Bears GM Phil Emery happy with his first first-round pick, Shea McClellin
BY ADAM L. JAHNS email@example.com January 2, 2013 8:58PM
Rookie Shea McClellin impressed general manager Phil Emery with his ability to disrupt the passer. | Getty Images
Updated: February 4, 2013 2:59PM
Say what you want about Shea McClellin’s rookie season. Bears general manager Phil Emery considers his first first-round pick a success so far.
Just watch the game from Dec. 2 against the Seattle Seahawks.
“You will see everything that Shea can do as a football player,” Emery said. “I know he’s been criticized that he wasn’t good enough at the point of attack. He had three tackles at the point of the attack, going through blocks.
“He had chase tackles. He was used as a spy. He caused two disruptions on the throw as a spy. He dropped in coverage with [receiver] Doug Baldwin 20 yards up the field.
“There’s not a whole lot he can’t do. So when I said in the spring that this is a very versatile player, that’s what I meant.”
But don’t expect McClellin to replace middle linebacker Brian Urlacher just yet, even though he’s open to it.
“He’d probably tell you he could play about anything. The guy loves football,” Emery said. “It will depend on the [new] staff and the circumstance. I still see him as a [defensive] end.”
Still, McClellin’s versatility and Urlacher’s uncertain future have led to speculation that the Bears might be open to switching from former coach Lovie Smith’s cover-2 scheme to a 3-4 defense.
Emery said he doesn’t have a preference but added the Bears have “4-3 personnel.” His new coach will have to be very persuasive to convince him otherwise.
“For somebody to move from 4-3 to 3-4, they’re going to have to convince me that we have the players with the skill sets and the body types to move towards that defense,” Emery said. “A lot of people in this league are running one-gap systems and calling it a 3-4 front. What we ran in Kansas City was a 3-4 with a two-gap [system], three down linemen, big nose tackle, big ends. We don’t have those people [on the Bears].”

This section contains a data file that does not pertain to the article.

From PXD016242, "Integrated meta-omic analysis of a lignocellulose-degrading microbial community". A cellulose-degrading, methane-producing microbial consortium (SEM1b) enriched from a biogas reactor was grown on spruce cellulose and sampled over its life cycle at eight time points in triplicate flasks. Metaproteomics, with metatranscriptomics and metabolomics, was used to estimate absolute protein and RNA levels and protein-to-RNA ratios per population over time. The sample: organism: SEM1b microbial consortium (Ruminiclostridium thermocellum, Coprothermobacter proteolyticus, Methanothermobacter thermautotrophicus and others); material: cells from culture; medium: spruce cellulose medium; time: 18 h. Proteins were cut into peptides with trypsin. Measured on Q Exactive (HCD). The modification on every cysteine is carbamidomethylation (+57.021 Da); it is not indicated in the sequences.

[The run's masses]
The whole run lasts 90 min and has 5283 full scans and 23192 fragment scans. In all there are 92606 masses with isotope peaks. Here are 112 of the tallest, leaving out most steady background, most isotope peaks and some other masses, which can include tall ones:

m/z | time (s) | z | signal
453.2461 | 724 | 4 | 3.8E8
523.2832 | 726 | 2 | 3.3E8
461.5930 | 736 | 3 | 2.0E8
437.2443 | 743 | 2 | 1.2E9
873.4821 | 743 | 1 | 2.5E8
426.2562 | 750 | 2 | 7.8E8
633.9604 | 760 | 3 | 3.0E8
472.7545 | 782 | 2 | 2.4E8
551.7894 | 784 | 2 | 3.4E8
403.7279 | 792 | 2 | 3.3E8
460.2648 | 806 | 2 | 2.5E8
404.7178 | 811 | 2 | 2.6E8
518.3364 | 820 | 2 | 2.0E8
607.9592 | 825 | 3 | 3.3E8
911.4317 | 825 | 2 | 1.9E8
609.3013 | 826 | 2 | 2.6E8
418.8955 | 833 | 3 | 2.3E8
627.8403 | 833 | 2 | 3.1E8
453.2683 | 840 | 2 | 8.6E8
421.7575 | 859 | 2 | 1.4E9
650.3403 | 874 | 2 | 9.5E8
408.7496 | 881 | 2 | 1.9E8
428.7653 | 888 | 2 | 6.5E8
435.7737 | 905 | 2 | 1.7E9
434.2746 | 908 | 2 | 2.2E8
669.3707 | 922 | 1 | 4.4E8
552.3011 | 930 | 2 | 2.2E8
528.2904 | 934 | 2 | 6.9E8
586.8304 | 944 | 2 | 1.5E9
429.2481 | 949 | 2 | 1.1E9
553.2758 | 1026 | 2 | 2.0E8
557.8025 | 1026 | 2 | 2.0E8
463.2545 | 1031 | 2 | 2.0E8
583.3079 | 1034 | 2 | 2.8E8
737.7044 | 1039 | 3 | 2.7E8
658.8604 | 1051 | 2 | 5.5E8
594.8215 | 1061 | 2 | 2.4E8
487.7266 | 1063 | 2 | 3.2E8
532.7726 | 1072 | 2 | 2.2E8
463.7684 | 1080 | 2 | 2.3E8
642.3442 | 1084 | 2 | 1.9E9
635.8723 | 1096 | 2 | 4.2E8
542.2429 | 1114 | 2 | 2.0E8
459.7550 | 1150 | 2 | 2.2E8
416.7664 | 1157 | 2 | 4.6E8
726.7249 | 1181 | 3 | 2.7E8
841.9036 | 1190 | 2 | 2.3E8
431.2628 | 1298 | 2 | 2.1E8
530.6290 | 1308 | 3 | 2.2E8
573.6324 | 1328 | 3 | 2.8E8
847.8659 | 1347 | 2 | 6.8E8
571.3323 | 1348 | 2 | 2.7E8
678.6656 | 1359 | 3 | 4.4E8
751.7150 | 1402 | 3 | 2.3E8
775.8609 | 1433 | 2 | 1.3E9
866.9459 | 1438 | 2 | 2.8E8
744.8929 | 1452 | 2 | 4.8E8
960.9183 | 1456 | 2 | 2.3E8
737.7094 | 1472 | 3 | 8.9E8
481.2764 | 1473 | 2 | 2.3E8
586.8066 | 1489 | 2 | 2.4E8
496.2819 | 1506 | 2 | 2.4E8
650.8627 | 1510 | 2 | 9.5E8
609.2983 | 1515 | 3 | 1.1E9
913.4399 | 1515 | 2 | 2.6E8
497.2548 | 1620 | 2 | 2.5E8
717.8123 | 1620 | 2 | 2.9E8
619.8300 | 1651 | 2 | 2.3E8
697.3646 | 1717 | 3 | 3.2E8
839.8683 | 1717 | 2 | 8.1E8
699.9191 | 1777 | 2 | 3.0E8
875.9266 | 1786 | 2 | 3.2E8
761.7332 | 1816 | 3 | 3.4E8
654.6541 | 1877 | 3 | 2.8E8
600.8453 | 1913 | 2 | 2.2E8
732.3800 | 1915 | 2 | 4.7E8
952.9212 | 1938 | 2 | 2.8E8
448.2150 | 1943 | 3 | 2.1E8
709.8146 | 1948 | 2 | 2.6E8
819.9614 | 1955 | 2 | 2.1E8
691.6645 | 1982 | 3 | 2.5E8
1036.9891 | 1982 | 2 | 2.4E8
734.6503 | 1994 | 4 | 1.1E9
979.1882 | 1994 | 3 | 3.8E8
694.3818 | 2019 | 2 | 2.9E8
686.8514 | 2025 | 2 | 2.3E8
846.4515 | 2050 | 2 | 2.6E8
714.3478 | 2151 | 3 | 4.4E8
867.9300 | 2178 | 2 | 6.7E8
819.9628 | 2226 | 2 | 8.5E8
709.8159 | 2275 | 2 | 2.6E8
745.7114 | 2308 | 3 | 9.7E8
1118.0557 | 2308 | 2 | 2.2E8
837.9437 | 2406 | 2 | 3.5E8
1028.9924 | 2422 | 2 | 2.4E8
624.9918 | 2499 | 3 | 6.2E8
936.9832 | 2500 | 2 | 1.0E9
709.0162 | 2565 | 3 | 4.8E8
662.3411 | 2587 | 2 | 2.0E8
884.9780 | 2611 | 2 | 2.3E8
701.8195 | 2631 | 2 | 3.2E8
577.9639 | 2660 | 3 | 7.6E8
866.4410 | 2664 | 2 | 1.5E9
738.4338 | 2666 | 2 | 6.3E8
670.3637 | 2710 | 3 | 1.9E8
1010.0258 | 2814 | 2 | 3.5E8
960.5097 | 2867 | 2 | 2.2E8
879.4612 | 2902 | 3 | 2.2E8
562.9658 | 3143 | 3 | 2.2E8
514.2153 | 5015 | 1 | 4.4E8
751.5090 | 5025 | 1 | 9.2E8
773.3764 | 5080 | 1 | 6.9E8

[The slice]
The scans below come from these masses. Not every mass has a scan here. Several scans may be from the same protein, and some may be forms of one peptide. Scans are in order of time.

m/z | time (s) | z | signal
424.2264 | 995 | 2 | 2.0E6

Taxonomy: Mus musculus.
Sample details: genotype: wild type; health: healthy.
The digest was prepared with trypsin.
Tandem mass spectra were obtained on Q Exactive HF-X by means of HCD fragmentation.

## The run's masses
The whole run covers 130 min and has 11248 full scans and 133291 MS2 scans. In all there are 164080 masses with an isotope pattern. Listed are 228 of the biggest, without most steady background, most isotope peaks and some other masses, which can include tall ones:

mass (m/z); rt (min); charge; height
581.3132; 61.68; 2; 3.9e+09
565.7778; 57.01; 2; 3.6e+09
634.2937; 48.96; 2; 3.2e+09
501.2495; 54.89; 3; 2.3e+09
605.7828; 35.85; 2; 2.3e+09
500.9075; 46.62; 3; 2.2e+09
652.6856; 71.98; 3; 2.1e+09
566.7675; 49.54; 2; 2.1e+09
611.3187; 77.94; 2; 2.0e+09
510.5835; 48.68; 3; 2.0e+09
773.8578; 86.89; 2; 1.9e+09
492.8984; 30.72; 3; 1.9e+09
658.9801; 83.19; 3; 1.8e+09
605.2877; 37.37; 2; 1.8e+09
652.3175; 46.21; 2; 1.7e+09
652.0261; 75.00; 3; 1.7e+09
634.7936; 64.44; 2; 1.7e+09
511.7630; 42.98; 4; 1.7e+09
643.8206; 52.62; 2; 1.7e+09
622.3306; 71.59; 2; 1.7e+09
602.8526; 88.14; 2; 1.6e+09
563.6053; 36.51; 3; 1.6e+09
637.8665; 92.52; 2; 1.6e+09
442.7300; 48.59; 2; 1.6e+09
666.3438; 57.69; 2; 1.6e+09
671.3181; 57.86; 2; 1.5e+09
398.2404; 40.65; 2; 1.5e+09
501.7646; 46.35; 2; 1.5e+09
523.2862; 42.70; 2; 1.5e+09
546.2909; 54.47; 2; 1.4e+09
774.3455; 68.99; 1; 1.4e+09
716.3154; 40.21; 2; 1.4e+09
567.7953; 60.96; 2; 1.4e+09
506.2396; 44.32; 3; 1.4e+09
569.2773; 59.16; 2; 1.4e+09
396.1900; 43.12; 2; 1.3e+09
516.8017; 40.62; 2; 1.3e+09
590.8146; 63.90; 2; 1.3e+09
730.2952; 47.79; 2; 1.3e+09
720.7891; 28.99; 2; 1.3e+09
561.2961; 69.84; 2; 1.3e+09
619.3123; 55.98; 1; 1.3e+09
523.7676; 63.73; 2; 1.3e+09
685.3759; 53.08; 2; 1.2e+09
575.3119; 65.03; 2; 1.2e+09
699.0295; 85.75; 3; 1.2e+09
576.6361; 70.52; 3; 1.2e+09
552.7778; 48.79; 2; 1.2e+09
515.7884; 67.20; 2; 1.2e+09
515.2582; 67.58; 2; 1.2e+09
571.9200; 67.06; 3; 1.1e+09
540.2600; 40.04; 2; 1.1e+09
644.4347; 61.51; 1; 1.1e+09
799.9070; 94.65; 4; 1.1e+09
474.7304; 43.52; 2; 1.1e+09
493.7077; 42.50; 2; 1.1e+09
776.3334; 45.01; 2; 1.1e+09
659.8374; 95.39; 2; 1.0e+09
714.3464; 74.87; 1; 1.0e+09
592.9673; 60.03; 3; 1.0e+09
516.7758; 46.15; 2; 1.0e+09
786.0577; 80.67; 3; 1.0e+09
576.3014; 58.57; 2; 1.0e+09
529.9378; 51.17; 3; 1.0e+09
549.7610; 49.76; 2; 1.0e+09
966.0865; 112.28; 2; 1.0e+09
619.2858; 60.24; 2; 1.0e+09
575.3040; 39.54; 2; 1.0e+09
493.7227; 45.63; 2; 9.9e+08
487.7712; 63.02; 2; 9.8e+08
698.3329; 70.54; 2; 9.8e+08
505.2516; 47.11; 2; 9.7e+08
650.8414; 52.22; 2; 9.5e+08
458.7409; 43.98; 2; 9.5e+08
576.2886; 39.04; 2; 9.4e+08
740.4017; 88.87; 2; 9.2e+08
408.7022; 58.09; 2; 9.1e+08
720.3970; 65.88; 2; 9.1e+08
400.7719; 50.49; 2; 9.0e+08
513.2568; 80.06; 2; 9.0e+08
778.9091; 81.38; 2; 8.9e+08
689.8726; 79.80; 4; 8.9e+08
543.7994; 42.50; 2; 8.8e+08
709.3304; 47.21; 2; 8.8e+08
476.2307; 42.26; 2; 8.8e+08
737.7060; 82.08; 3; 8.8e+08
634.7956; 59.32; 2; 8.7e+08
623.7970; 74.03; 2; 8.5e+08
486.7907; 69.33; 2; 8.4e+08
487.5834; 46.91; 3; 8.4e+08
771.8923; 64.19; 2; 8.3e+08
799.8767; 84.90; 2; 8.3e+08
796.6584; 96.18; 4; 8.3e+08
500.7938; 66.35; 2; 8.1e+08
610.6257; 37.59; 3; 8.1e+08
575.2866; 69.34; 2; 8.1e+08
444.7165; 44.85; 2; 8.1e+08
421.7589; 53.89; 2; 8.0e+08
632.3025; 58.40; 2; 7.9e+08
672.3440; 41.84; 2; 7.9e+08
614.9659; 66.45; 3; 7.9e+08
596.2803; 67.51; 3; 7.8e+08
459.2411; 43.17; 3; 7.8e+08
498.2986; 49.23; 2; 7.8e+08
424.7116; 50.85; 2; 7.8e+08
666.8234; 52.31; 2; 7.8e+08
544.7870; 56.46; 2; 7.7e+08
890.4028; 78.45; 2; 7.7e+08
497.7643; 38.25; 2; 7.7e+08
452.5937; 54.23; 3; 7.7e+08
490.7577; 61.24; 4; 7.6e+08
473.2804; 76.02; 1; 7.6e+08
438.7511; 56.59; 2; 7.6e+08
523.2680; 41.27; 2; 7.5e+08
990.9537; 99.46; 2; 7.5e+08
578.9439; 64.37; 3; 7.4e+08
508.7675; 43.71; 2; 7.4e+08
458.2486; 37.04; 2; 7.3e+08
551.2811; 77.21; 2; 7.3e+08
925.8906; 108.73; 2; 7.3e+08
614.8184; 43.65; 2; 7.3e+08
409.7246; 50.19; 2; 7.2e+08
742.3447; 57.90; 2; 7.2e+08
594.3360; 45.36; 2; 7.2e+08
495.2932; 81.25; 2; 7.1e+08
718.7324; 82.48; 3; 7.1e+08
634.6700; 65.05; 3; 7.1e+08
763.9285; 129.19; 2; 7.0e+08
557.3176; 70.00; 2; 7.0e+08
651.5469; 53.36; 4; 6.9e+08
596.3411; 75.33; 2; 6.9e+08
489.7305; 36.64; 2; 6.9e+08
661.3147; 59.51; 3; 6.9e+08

Emery said the Bears drafted McClellin with the 19th pick to fill a need at defensive end and “to immediately upgrade our raw mix and our rotation.”
“In our scheme, rotation is what it is all about,” he said.
To evaluate McClellin’s rookie season, Emery compared him to other pass rushers taken in the first round: the Seahawks’ Bruce Irvin (15th pick), the New York Jets’ Quinton Coples (16th) and the New England Patriots’ Chandler Jones (21st).
Emery liked what he saw regarding McClellin’s ability to disrupt the passer, especially compared to Jones and considering McClellin missed time with a concussion and a knee injury. Emery said the Bears averaged 9.5 disruptions when McClellin played and 6.5 when he was out.
“Chandler played 66 percent of their reps,” Emery said. “Shea played 38, 37, 34 percent of the reps. Shea’s disruption rate is 3.97. Chandler’s is 4.10. There’s a .13 difference between those two individuals.
“Now what becomes important is, do I feel like Shea’s got the motor, the athletic ability, the savvy to be a good starting player in the NFL? Yes, I do.”